We have heard it time and time again. These are unprecedented times ... uncharted territory. As parents of school-aged kids or business owners, we anxiously await the next mandate to come down from local or state government, outlining what the future will look like. The same has been true for our local education systems as they navigate how to best educate our students while also remaining safe. And while decisions like delaying the start of school and moving to a virtual learning environment have been made, has every student been considered? As the executive director of a nonprofit organization that serves individuals with intellectual disabilities, I wholeheartedly believe we have come so far in awareness and activism for those with disabilities. But I don’t want to see this pandemic set us back, especially when it comes to education. Read More


Toddlers Who Use Touchscreens Show Attention Differences

Toddlers with high daily touchscreen use are faster to find targets that stood out during visual search compared to toddlers with no or low touchscreen use -- according to new research. The research team, co-led by Dr Rachael Bedford of the University of Bath's Department of Psychology, say the findings are important for the growing debate around the impact of screen time on toddlers and their development. Lead researcher Professor Tim Smith, from Birkbeck's Centre for Brain and Cognitive Development, said: "The use of smartphones and tablets by babies and toddlers has accelerated rapidly in recent years. The first few years of life are critical for children to develop the ability to focus their attention on relevant information and ignore distraction, early skills that are known to be important for later academic achievement. There has been growing concern that toddler touchscreen use may negatively impact their developing attention but this fear is not based on empirical evidence." Read More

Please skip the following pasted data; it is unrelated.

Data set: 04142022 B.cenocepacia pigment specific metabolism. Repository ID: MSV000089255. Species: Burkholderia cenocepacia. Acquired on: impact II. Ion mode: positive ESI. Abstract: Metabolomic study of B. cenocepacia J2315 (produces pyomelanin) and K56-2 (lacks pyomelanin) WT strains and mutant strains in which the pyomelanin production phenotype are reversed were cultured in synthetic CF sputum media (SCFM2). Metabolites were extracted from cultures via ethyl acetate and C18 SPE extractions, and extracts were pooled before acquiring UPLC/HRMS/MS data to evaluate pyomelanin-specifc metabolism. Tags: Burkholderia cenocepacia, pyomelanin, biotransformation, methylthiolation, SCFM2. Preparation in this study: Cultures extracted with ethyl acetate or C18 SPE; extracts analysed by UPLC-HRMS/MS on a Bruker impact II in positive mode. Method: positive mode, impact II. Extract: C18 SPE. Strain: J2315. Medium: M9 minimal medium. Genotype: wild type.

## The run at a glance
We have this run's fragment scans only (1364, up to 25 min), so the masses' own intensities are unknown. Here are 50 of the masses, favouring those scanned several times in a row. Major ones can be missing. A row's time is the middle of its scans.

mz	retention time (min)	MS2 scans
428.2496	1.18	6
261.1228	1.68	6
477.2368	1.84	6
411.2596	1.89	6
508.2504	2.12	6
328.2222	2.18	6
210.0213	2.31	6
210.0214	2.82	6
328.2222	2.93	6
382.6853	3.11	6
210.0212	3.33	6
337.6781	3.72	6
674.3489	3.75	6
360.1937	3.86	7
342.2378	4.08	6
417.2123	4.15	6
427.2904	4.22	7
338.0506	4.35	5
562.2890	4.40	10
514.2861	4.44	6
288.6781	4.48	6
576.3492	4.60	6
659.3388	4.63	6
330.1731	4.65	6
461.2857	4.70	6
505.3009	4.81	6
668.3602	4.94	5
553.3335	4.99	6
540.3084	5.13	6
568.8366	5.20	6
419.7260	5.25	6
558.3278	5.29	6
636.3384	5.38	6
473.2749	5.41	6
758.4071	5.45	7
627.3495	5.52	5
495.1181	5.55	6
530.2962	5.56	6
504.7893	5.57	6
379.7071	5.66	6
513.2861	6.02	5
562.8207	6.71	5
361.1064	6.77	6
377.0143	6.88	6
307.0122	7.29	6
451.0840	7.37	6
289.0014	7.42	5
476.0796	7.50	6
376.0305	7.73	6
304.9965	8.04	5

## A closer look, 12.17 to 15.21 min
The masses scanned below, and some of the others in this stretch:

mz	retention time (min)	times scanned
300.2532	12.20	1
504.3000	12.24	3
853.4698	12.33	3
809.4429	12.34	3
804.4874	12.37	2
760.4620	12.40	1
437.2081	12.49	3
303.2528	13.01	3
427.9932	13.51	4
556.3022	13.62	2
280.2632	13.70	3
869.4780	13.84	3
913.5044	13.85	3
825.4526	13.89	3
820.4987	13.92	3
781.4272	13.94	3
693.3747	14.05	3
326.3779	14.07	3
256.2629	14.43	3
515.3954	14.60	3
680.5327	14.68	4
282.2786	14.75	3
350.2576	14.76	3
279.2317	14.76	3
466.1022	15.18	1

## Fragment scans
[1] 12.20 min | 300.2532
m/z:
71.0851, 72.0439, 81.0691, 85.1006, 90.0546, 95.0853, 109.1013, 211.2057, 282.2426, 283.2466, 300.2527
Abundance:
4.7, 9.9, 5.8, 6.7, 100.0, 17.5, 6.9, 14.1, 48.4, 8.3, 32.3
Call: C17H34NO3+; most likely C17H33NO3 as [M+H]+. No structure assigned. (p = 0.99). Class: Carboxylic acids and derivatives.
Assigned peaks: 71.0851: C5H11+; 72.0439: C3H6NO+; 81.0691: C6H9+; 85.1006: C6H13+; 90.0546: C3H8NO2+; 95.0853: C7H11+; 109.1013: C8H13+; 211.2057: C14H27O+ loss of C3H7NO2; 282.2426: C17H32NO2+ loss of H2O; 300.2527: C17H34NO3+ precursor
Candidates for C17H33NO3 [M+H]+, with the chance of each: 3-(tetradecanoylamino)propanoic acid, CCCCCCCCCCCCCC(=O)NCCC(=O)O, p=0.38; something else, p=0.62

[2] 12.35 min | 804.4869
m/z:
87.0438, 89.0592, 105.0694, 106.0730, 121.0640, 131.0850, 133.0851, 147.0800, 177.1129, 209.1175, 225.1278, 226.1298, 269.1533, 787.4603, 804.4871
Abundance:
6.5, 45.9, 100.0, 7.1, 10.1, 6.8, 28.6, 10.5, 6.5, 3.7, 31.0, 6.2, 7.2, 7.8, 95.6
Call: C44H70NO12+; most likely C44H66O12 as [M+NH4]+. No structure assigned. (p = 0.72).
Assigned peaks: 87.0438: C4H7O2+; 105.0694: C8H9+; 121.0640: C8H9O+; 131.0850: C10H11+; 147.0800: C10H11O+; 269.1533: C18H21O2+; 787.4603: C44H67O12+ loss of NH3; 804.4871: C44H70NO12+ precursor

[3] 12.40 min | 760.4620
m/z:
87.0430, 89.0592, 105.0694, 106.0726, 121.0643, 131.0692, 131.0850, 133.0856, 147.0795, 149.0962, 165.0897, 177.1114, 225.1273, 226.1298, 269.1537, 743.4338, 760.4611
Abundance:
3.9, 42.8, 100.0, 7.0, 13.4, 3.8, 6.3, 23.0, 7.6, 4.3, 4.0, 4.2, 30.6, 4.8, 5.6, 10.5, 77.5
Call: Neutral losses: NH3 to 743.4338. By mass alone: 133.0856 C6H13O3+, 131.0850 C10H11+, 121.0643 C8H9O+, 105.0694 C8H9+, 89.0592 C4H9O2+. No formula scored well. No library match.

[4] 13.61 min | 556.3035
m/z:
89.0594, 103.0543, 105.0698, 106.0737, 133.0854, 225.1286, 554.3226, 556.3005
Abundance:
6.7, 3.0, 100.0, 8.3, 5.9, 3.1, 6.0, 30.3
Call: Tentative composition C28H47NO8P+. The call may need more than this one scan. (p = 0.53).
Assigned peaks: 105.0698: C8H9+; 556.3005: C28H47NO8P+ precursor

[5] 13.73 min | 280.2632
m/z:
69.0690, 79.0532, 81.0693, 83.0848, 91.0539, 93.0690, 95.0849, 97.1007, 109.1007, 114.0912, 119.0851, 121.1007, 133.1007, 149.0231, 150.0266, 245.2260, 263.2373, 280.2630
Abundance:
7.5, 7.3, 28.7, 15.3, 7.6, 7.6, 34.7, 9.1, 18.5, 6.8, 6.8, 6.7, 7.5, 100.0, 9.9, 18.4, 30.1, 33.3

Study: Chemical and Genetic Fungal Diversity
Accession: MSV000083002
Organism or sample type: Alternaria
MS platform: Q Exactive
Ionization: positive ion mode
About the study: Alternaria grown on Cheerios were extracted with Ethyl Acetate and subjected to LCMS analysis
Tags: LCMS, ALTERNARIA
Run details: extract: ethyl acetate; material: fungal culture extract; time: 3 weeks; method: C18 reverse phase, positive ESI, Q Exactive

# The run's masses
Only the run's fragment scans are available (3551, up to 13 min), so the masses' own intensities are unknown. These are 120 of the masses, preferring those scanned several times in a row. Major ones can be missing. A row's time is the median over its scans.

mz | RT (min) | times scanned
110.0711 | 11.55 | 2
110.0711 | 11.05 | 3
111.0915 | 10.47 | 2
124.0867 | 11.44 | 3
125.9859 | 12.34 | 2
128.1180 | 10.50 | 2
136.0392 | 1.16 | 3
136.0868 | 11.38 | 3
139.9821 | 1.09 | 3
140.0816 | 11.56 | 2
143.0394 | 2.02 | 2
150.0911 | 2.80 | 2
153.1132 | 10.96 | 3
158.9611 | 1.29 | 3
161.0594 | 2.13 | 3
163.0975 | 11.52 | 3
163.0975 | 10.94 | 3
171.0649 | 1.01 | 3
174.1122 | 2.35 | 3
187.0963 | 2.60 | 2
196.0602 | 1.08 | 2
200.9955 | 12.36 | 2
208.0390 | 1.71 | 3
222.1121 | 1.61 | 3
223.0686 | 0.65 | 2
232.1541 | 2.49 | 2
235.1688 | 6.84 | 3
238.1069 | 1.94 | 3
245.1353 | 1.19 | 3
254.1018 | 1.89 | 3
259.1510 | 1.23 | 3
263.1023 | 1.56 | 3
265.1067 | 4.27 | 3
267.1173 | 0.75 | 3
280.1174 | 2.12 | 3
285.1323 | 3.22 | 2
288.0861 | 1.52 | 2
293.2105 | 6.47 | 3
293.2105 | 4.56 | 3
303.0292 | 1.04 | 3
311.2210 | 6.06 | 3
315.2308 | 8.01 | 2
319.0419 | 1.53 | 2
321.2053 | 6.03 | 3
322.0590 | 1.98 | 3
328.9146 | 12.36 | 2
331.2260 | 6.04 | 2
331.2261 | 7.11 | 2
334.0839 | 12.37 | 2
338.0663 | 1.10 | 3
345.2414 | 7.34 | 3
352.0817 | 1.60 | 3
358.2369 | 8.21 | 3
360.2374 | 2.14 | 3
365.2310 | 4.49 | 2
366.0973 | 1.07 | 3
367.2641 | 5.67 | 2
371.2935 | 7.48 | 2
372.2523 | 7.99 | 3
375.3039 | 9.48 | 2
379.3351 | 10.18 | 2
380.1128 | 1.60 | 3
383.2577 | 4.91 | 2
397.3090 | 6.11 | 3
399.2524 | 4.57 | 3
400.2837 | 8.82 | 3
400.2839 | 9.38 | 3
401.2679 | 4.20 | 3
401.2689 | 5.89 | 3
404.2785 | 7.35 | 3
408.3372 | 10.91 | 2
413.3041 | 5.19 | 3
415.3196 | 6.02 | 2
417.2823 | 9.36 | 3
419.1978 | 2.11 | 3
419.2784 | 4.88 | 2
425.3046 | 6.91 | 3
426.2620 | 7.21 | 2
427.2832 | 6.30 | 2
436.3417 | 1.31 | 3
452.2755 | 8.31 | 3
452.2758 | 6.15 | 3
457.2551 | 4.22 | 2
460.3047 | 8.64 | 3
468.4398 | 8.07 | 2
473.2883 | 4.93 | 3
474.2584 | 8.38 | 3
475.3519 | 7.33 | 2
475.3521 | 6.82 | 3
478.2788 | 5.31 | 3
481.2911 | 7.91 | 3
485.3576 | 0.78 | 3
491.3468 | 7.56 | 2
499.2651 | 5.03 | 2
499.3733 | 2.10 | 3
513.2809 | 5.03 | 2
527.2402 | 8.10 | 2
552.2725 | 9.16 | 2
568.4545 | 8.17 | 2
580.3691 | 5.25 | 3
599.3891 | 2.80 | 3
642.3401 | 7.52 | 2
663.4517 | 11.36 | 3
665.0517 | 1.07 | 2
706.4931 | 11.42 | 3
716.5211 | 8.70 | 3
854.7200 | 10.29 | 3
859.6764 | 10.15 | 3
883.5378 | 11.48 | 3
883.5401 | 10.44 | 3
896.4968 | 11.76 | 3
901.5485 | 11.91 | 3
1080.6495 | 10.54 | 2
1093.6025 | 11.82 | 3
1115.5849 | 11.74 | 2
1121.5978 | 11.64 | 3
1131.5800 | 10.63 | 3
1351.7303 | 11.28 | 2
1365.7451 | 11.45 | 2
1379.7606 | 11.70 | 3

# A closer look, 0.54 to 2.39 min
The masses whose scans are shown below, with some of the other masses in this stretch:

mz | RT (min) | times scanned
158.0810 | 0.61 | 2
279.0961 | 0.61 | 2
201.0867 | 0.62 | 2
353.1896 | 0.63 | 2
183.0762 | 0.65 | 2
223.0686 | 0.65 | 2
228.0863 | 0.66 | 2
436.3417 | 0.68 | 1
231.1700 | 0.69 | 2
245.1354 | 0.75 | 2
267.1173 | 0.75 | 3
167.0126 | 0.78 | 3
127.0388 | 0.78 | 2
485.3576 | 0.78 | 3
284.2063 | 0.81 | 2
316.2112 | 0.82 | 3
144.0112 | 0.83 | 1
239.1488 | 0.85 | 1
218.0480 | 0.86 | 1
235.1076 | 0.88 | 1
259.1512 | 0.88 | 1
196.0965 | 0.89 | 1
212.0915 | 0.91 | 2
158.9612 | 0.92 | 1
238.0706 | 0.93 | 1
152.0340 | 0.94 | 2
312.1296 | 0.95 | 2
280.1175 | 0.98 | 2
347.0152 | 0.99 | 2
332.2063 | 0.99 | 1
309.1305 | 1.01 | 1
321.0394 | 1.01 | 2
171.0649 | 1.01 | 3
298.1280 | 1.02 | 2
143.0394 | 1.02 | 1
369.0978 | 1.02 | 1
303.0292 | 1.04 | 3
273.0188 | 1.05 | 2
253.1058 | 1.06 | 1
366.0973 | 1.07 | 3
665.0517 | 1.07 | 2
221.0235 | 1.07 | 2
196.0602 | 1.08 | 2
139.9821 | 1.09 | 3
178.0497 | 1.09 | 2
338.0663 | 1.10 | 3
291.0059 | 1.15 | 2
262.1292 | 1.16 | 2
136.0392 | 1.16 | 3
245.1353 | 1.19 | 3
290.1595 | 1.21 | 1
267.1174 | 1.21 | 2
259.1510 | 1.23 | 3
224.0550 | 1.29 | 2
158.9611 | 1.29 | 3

Telemedicine May Well Outlast the Pandemic, Say Mental Health Care Staff

The Covid-19 pandemic has brought about rapid innovation in mental health care, and the move to telemedicine is likely here to stay to at least some degree, but new research led by UCL and King's College London cautions that serious barriers still need to be overcome. In a new survey in the UK and an international review of evidence from 29 countries, mental health care staff report how the pandemic and lockdown have been harmful to some people accessing mental health services. The two new studies are published in Social Psychiatry and Psychiatric Epidemiology and are led by the UCL- and KCL-led NIHR Mental Health Policy Research Unit (MHPRU). One is a survey of 2,180 mental health professionals in the UK, and the other is a summary of reports from 872 papers and articles across six continents. Read More


Clear Masks, Barriers to Enhance Special Education Learning

With about 1,500 special education students enrolled in the Mecosta Osceola Intermediate School District, measures are being taken to meet student needs while still abiding by safety requirements outlined by the governor. "It's teaching like we've never taught before," said Christy Miller, director of special education at MOISD. Providing services across the six MOISD school districts, satellite programs in various communities as well as at the Mecosta Osceola Education Center, Miller said staff is doing what they can to make sure students are acclimated to the new requirements in each of the buildings' opening plans. "In all of our programs, kids are expected to wear masks," she said. Miller noted students should follow all of the same safety guidelines as the general education program, including health screening before leaving the house, social distancing, frequent hand sanitizing and more. Read More